As noted above, one of the first indications that the acquisition of effective peptide-based inhibitors for protein kinases might be problematic was the replacement of the phosphorylatable serine residue in the PKA substrate kemptide with an alanine to create a dead-end inhibitor. The latter proved to be an unexpectedly weak inhibitory agent (Ki>300 |iM versus the Km for kemptide <20 |iM). One of the explanations offered for the low affinity, namely loss of the hydroxyl serine side chain as a potential hydrogen bond donor, was subsequently shown to be incorrect. However, this notion does suggest that there may be ways to improve upon the use of alanine as a non-phosphorylatable replacement for serine.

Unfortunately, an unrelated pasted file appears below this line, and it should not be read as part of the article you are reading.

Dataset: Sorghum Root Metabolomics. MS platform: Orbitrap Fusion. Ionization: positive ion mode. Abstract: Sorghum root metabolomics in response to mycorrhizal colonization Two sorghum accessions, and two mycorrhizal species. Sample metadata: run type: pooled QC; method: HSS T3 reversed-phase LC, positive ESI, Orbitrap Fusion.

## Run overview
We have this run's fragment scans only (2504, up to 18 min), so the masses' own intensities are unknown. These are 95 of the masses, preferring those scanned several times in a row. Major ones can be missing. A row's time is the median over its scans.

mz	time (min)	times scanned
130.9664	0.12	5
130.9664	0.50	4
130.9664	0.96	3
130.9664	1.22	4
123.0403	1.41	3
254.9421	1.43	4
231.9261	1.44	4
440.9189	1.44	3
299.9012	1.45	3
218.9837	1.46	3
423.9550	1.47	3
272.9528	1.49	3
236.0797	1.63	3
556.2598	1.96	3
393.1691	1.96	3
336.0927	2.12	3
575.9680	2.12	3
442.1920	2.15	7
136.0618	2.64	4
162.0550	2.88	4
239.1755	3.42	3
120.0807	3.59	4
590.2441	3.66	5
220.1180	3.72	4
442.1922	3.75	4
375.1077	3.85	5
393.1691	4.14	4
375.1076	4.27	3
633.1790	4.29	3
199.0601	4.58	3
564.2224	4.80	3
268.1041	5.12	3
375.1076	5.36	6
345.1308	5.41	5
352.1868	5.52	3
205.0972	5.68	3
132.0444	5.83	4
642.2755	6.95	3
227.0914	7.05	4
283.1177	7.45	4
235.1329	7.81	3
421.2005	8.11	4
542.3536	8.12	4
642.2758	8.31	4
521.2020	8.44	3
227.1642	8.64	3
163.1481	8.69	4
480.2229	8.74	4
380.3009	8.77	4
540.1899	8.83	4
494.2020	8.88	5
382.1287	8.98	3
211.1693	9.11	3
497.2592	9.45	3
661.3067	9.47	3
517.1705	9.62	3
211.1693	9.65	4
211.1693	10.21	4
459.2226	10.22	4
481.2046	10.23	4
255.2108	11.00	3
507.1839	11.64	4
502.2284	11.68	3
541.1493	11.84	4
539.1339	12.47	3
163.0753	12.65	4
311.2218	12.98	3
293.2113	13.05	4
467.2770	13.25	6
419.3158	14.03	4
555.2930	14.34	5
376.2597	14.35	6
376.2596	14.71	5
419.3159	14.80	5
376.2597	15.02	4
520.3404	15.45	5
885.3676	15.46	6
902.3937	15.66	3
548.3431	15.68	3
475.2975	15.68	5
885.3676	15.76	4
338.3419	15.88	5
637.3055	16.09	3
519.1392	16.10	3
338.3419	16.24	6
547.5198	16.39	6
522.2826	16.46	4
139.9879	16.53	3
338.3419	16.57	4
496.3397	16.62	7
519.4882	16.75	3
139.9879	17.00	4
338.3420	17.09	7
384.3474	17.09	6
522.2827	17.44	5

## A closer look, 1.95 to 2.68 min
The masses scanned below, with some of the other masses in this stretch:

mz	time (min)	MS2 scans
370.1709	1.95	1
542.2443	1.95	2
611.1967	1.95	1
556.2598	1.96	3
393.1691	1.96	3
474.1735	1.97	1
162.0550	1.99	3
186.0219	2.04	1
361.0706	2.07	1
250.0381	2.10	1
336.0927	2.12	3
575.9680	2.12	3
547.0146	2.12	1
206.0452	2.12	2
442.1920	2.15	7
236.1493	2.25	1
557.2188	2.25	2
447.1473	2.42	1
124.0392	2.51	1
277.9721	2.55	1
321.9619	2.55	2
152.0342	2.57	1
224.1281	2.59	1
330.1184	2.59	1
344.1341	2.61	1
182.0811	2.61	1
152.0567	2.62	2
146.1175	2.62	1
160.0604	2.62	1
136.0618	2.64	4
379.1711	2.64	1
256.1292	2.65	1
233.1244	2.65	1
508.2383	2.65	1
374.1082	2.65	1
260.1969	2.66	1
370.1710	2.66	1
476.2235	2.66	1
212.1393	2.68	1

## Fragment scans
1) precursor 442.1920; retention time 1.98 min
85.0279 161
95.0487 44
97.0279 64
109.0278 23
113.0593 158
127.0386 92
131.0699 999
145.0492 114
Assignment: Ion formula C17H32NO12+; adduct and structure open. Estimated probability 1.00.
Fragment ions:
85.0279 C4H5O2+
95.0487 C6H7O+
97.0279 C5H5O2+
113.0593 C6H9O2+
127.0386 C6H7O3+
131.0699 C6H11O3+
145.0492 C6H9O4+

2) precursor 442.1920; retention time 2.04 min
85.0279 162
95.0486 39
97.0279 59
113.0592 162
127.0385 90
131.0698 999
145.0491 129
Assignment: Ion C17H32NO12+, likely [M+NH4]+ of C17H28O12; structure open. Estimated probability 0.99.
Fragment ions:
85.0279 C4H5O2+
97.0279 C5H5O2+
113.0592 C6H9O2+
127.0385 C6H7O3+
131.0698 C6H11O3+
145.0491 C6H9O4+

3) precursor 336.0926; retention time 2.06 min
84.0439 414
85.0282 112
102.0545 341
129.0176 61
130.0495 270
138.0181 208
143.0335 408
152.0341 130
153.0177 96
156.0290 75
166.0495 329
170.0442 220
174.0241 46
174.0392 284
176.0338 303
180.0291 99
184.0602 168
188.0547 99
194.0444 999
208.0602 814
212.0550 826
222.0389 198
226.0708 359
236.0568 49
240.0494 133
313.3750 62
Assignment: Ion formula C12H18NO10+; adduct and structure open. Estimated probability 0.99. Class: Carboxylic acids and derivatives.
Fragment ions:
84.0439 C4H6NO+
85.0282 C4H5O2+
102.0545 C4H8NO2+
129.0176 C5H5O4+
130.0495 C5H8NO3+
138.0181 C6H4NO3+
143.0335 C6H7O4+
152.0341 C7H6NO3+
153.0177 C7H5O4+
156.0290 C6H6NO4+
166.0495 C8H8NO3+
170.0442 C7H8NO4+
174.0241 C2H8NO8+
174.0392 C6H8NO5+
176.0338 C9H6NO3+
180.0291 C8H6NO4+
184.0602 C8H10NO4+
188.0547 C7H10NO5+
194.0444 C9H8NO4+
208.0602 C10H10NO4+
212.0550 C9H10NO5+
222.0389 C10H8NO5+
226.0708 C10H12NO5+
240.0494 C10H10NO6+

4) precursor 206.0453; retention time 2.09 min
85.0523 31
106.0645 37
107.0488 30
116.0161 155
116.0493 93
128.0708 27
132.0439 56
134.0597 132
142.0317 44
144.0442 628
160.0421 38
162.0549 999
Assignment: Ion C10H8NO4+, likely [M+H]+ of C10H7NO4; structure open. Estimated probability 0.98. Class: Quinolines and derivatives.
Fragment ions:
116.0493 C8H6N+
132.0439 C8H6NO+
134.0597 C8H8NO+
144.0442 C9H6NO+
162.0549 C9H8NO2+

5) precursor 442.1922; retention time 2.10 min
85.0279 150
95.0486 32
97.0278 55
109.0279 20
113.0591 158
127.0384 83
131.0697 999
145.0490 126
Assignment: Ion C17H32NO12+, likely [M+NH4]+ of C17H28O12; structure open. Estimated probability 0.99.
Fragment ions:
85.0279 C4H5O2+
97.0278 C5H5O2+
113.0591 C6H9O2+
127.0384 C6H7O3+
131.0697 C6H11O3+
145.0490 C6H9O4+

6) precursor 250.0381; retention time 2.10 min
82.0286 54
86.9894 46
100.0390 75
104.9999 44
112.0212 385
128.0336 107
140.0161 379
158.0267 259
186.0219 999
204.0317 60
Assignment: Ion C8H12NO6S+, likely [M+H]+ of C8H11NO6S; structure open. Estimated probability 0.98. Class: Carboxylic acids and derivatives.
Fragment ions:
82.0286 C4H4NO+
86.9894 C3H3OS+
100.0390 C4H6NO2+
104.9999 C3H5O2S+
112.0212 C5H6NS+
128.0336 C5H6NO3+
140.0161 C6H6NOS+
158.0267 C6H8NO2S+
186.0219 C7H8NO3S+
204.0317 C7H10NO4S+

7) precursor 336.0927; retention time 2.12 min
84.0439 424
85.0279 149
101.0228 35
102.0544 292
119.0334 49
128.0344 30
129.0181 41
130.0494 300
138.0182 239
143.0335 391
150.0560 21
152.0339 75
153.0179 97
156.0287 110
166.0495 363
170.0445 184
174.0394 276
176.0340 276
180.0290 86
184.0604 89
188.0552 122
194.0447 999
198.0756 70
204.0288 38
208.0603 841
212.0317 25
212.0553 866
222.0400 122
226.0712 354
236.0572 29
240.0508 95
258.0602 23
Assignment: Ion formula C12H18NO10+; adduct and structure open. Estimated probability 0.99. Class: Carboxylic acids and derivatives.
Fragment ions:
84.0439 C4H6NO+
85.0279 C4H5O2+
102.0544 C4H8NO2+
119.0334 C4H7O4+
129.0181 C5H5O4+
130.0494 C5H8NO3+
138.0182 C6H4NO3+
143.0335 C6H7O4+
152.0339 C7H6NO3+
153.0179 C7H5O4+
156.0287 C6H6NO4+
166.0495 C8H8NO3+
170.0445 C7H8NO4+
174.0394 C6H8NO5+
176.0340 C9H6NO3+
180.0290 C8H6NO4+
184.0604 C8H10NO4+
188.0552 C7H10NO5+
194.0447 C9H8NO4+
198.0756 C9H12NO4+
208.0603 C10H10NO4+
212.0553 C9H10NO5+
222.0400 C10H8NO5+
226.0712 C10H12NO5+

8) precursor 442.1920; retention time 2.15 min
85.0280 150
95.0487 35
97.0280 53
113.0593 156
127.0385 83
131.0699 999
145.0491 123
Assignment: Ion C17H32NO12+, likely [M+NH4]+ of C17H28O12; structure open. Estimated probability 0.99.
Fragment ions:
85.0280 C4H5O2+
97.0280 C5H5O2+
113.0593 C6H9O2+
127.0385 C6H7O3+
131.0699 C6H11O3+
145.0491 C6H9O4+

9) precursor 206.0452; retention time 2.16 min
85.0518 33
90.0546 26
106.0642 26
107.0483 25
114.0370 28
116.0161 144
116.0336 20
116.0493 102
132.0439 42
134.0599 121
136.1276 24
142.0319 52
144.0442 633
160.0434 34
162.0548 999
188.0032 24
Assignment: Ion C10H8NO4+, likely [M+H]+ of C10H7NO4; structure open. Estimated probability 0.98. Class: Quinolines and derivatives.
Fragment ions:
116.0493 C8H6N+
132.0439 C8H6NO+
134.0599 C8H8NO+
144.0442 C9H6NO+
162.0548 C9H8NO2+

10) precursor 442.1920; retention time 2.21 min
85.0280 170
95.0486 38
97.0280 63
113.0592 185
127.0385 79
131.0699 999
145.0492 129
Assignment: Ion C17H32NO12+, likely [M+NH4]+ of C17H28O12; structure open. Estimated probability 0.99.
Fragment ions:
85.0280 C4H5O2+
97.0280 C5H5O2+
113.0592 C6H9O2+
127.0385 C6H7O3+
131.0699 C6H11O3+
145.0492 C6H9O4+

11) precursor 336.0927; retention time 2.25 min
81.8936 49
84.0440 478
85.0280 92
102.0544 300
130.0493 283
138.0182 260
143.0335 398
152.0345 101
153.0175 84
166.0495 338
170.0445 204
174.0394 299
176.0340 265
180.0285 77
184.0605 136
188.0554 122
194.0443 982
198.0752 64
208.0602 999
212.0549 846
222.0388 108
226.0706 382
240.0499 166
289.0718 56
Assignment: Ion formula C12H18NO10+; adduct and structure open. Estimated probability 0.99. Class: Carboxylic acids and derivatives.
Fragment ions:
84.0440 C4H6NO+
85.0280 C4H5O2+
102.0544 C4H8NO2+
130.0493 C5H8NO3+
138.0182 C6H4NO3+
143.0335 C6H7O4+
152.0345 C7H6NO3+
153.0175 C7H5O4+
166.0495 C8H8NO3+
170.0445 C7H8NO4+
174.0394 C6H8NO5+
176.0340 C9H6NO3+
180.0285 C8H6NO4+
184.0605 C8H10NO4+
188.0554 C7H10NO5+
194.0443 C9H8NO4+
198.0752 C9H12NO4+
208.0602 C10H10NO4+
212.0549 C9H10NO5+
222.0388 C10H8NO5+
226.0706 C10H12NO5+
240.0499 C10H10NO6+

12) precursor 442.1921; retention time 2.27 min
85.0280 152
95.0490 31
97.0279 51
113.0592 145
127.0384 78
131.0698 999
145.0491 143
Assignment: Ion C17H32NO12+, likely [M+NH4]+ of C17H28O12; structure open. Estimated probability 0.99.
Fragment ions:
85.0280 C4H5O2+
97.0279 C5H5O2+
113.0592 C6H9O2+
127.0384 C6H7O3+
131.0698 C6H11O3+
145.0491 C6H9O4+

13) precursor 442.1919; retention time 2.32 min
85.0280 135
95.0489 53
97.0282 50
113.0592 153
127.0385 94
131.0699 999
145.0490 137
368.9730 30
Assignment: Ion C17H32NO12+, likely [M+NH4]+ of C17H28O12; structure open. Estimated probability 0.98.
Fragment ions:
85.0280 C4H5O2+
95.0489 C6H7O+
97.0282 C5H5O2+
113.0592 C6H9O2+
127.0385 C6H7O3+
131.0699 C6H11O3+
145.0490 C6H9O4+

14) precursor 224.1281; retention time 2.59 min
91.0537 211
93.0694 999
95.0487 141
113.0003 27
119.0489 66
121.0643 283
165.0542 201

Coward and his colleagues were the first to suggest that the phosphorylat-able residue in an active site-directed peptide could be substituted with an analog that is able to also engage the ATP-binding site (i.e., a bisubstrate inhibitor) (Lashmet et al. 1983).
Although the ATP-g-Ala-Ser ester 7 does not possess the requisite peptide framework for it to serve as a protein kinase inhibitor, it is a model of the type of compounds that were eventually prepared more than a decade later.
Gibson and his colleagues were the first to report the synthesis of adenosine phosphopeptides in a solid phase format (Medzihradszky et al. 1994).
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